14 October 2009
I. THE SURFACE
Last Wednesday I saw the last gig of the run, one of four sold out New York shows. Let’s take advantage of what the internet has to offer and kick off this discussion with one of the new tunes he debuted. I’ll start with my favorite, the relatively straightforward “Age of Adz”:
Now let me admit, I came away from the show feeling both intrigued and baffled. As one of my fellow concertgoers said to me that night, the music borrowed all the signifiers of rock but contained no actual rocking. Add to that a liberal dose of spacious textures from electronic music and jazz. Another friend left early, complaining that the music was a tepid mess.
And, well, I sort of agree with these sentiments. My befuddlement can best be expressed by a series of comparative thought experiments.
- Imagine if James Taylor aspired to sound like Miles Davis
- Imagine if Cat Stevens took a greater interest in Frank Zappa than the prophet Muhammad
- Imagine if there was a male equivalent to Joni Mitchell’s experience of getting lost in a jazz hole
- Imagine if Erik Satie decided to compose his take on jock jams, more or less missing the point of what jock jams are
In case you’re mistaking these comparisons for disses, here’s a last one:
- Imagine if there were more young(ish) musicians making music so strong & brave you felt comfortable namedropping them alongside such heavyweight peers
Let’s go deeper into this with a second song, “There’s Too Much Love,” which reminds me, alternatively, of Prince and…
…well, mostly it reminds me of Prince. In his post-Top 40 years. Writing songs that boggle the imagination (on purpose). I can spot two main differences. First, Prince & Suf have very divergent musical roots: where Prince’s musical core is electric funk, Sufjan’s seems to lie in a combination of twee pop and the sort of general purpose virtuosic playing displayed by kids sent to music camp at an early age. Second, I don’t think Prince has ever expressed such an affection for lengthy (and I mean l-e-n-g-t-h-y) expanses of free, jazzy jamming — emphasis on “free jazz.” After the 3:30 mark in the above video, Sufjan has left traditional song form behind.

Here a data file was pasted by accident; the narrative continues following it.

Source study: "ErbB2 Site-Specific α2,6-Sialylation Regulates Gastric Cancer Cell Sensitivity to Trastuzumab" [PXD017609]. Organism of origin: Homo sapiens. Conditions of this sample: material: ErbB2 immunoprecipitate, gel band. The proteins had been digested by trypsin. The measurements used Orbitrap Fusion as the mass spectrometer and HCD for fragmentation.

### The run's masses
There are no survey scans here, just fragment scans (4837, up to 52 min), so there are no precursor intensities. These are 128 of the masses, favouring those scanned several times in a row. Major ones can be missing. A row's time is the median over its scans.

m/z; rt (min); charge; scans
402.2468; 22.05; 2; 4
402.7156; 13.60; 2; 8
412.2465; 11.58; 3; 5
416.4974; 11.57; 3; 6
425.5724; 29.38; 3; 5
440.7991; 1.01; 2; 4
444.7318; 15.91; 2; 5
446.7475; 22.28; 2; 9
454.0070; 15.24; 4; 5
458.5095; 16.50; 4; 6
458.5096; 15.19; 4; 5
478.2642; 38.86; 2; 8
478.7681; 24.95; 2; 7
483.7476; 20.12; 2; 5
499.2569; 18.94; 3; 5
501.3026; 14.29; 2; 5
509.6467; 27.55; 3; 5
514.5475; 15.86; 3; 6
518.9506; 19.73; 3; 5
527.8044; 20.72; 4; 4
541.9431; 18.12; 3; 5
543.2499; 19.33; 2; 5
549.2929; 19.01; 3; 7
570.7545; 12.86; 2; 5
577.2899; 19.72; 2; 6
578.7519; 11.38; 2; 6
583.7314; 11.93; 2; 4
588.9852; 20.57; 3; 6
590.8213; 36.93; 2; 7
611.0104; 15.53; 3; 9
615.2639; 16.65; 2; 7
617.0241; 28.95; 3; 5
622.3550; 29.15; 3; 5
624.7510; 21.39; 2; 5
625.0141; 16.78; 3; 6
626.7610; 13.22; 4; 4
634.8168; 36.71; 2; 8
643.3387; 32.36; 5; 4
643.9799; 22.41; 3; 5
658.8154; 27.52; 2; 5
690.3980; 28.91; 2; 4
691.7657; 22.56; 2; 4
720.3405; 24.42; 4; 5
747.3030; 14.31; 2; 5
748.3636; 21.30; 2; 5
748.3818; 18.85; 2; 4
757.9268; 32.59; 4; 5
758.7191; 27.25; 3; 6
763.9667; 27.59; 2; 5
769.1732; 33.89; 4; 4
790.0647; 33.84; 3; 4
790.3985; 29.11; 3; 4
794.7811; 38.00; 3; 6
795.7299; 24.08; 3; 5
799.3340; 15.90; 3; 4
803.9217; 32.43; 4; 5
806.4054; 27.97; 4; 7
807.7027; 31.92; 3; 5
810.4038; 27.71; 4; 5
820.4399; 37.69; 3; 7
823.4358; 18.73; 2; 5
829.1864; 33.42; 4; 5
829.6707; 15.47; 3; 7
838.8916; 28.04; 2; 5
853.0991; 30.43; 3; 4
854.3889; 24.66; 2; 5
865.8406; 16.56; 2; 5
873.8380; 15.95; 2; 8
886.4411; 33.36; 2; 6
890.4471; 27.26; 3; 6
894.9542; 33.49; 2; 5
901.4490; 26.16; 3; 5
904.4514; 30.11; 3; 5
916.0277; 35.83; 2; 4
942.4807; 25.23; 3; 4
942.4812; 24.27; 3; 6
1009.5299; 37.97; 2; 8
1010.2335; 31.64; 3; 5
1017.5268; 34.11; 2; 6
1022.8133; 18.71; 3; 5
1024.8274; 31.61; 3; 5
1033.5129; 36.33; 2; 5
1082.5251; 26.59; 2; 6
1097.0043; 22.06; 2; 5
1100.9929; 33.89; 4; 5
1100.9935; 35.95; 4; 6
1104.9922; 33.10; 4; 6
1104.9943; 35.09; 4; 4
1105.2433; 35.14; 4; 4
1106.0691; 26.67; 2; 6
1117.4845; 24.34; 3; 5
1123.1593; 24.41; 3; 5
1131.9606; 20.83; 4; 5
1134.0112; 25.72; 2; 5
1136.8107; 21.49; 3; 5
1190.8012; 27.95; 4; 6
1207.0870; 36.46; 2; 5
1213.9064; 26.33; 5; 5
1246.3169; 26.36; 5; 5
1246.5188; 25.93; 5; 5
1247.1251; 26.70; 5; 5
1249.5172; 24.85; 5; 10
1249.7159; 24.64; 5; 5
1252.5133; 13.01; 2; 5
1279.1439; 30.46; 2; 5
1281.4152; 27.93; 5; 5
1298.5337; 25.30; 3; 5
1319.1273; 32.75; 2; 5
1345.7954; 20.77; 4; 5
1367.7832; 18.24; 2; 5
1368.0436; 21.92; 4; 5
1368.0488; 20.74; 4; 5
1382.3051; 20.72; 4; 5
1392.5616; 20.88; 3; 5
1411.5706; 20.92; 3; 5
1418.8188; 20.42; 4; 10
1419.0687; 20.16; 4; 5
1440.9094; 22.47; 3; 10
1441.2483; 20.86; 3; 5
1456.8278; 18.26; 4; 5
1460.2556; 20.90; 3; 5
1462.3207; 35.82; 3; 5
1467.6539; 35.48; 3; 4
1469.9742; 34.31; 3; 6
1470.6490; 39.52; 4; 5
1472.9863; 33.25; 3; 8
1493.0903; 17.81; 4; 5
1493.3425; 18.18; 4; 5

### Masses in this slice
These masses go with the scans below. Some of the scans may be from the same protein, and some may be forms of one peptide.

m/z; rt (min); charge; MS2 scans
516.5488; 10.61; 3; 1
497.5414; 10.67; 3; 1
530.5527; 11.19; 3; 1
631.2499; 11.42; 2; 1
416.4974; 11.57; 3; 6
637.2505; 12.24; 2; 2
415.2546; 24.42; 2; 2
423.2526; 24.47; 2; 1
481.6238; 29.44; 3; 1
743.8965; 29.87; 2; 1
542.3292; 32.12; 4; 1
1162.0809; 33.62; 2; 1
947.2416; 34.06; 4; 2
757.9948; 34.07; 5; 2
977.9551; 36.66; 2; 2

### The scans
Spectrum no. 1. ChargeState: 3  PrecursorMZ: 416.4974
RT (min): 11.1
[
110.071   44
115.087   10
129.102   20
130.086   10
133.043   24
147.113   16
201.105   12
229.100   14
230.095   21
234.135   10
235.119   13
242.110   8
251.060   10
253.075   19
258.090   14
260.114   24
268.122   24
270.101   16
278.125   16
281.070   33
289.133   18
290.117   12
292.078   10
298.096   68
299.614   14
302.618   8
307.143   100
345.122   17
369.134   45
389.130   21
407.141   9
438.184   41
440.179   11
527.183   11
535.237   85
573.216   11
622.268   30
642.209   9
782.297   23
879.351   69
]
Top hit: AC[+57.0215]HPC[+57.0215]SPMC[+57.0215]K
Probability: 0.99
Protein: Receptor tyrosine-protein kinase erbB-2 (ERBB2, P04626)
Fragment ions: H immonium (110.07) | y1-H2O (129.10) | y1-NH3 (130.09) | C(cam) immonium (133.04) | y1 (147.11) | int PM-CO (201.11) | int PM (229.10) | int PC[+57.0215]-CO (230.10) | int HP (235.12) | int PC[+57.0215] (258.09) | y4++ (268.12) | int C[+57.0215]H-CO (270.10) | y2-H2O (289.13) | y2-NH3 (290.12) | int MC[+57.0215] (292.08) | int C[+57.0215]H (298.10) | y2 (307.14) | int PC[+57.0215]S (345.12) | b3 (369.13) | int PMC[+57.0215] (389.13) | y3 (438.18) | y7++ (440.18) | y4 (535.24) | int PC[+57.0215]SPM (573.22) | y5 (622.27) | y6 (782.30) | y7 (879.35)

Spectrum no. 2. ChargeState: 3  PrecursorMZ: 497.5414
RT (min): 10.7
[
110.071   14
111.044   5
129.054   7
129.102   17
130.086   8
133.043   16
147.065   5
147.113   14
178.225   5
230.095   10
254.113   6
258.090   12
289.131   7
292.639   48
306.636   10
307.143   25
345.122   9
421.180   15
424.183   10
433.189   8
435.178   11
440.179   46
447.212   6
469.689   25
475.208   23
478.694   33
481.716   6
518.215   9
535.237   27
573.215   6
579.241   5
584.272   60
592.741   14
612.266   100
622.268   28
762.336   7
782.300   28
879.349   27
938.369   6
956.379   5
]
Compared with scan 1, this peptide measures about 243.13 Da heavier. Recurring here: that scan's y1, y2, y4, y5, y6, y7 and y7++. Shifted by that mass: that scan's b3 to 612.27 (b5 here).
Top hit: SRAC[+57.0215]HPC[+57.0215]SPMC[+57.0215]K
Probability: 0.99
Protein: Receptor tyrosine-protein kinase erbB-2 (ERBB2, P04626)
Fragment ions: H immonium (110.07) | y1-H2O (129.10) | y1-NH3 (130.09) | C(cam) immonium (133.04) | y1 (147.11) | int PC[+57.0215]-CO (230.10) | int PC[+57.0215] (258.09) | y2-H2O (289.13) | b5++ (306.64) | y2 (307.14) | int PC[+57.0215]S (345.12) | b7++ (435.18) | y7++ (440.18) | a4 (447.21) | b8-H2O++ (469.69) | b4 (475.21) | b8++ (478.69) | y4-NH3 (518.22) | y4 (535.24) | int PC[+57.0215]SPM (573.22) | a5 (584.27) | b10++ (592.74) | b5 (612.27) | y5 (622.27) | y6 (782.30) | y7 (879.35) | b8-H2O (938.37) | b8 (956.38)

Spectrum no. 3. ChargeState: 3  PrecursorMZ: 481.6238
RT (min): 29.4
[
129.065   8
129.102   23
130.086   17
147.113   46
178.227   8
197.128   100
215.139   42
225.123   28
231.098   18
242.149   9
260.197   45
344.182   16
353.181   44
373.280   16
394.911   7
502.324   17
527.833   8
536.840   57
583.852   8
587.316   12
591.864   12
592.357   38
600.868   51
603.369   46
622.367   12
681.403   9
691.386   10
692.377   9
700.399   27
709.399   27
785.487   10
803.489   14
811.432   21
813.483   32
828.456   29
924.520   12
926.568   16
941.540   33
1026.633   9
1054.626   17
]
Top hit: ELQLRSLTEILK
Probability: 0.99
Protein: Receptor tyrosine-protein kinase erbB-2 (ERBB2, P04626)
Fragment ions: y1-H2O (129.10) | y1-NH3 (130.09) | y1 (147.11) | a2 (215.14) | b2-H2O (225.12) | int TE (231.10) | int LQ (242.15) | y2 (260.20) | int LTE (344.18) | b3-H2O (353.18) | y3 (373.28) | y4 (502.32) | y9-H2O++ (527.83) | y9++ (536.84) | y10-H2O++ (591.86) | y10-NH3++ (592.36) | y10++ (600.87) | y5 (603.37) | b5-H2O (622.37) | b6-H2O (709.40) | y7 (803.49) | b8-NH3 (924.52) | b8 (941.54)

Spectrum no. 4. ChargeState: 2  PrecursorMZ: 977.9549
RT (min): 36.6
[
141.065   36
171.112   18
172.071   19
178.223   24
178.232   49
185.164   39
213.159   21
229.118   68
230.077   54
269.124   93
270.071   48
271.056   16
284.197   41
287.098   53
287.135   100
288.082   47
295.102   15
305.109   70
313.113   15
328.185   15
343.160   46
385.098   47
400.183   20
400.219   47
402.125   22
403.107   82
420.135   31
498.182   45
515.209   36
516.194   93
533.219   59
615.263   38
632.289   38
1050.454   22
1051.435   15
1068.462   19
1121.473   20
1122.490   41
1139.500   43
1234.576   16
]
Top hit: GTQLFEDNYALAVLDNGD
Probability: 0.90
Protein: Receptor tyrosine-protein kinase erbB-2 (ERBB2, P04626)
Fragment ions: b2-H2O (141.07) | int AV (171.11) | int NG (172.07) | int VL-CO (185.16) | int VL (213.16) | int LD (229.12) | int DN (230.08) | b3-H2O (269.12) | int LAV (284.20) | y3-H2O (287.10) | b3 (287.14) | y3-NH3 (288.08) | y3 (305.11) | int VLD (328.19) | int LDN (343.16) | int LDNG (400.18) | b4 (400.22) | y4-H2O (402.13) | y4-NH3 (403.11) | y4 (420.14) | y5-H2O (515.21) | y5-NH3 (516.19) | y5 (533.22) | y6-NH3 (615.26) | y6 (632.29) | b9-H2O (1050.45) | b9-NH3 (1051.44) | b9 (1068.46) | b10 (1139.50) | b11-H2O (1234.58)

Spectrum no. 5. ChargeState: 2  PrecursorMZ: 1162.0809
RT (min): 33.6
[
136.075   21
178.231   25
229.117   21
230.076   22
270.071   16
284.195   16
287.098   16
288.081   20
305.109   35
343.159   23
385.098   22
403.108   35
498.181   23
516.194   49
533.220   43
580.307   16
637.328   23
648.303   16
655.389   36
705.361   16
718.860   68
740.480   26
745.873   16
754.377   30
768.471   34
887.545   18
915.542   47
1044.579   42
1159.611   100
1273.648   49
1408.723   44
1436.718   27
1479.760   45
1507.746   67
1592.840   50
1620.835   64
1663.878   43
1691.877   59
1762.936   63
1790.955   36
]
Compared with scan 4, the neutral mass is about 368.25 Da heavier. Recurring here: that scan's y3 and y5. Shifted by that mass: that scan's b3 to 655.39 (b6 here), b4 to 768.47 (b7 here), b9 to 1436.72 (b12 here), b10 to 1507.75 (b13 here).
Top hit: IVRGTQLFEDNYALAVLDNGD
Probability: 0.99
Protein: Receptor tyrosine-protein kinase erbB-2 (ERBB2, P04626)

The thing is, Stevens is nothing if not fastidious. The looseness of “There’s Too Much Love” in the song’s latter half is not laziness. So, what’s going on here exactly?
My most genius insight of the night can be summed up in a single word: Liberace. Initially the main connection I made between these two was visual.
And if those pictures don’t convince you, perhaps the photos below will. Let’s compare and contrast a shot of the Liberace Museum in Las Vegas (via Peripheral Vision Blog) and the stage set for Sufjan’s Music Hall of Williamsburg show (via Zachary Arthur):
Regrettably, the photo of Sufjan’s stage decorations doesn’t get across the full extent of the spectacle. For example, if you play Where’s Waldo? with the picture you can only spot two disco balls. In reality, there was a third in the upper left corner of the stage.
II. THE DEPTHS
Please don’t let this comparison be read as some coded implication of homosexuality, or a critique of tweeness. Nico Muhly would have my head for that. What I have in mind is the Liberace depicted in the flowery prose of art critic Dave Hickey:
“Liberace was without doubt and in his every facet a genuine rhinestone, a heart without malice, whose only flaw was a penchant for imitation pearls — a certifiable neon icon, a light onto his people, with an inexplicable proclivity for phony sunsets. Bad taste is bad taste, of course, and good taste is the residue of someone else’s privilege. Liberace cultivated both in equal parts, and often to disastrous effect. But if by his reactions — his antiques and his denials — he reinforced a tattered and tatty tradition of `Old World’ respectability, by his shows and his `showmanship’ (which showed what could not, at that time, be told) he demonstrated to my generation the power of subversive theatricality to make manifest attitudes about sex and race and politics that could not, for the moment, be explicitly avowed’.”
I’ll get to the bolded part of that quotation in a second. But first I want to steal Hickey’s rich descriptive prose to explain Suf’s persona — “a heart without malice, whose only flaw was a penchant for imitation pearls” — as well as Hickey’s notion that a performer’s gloss & bluster can be a front for subversive interests.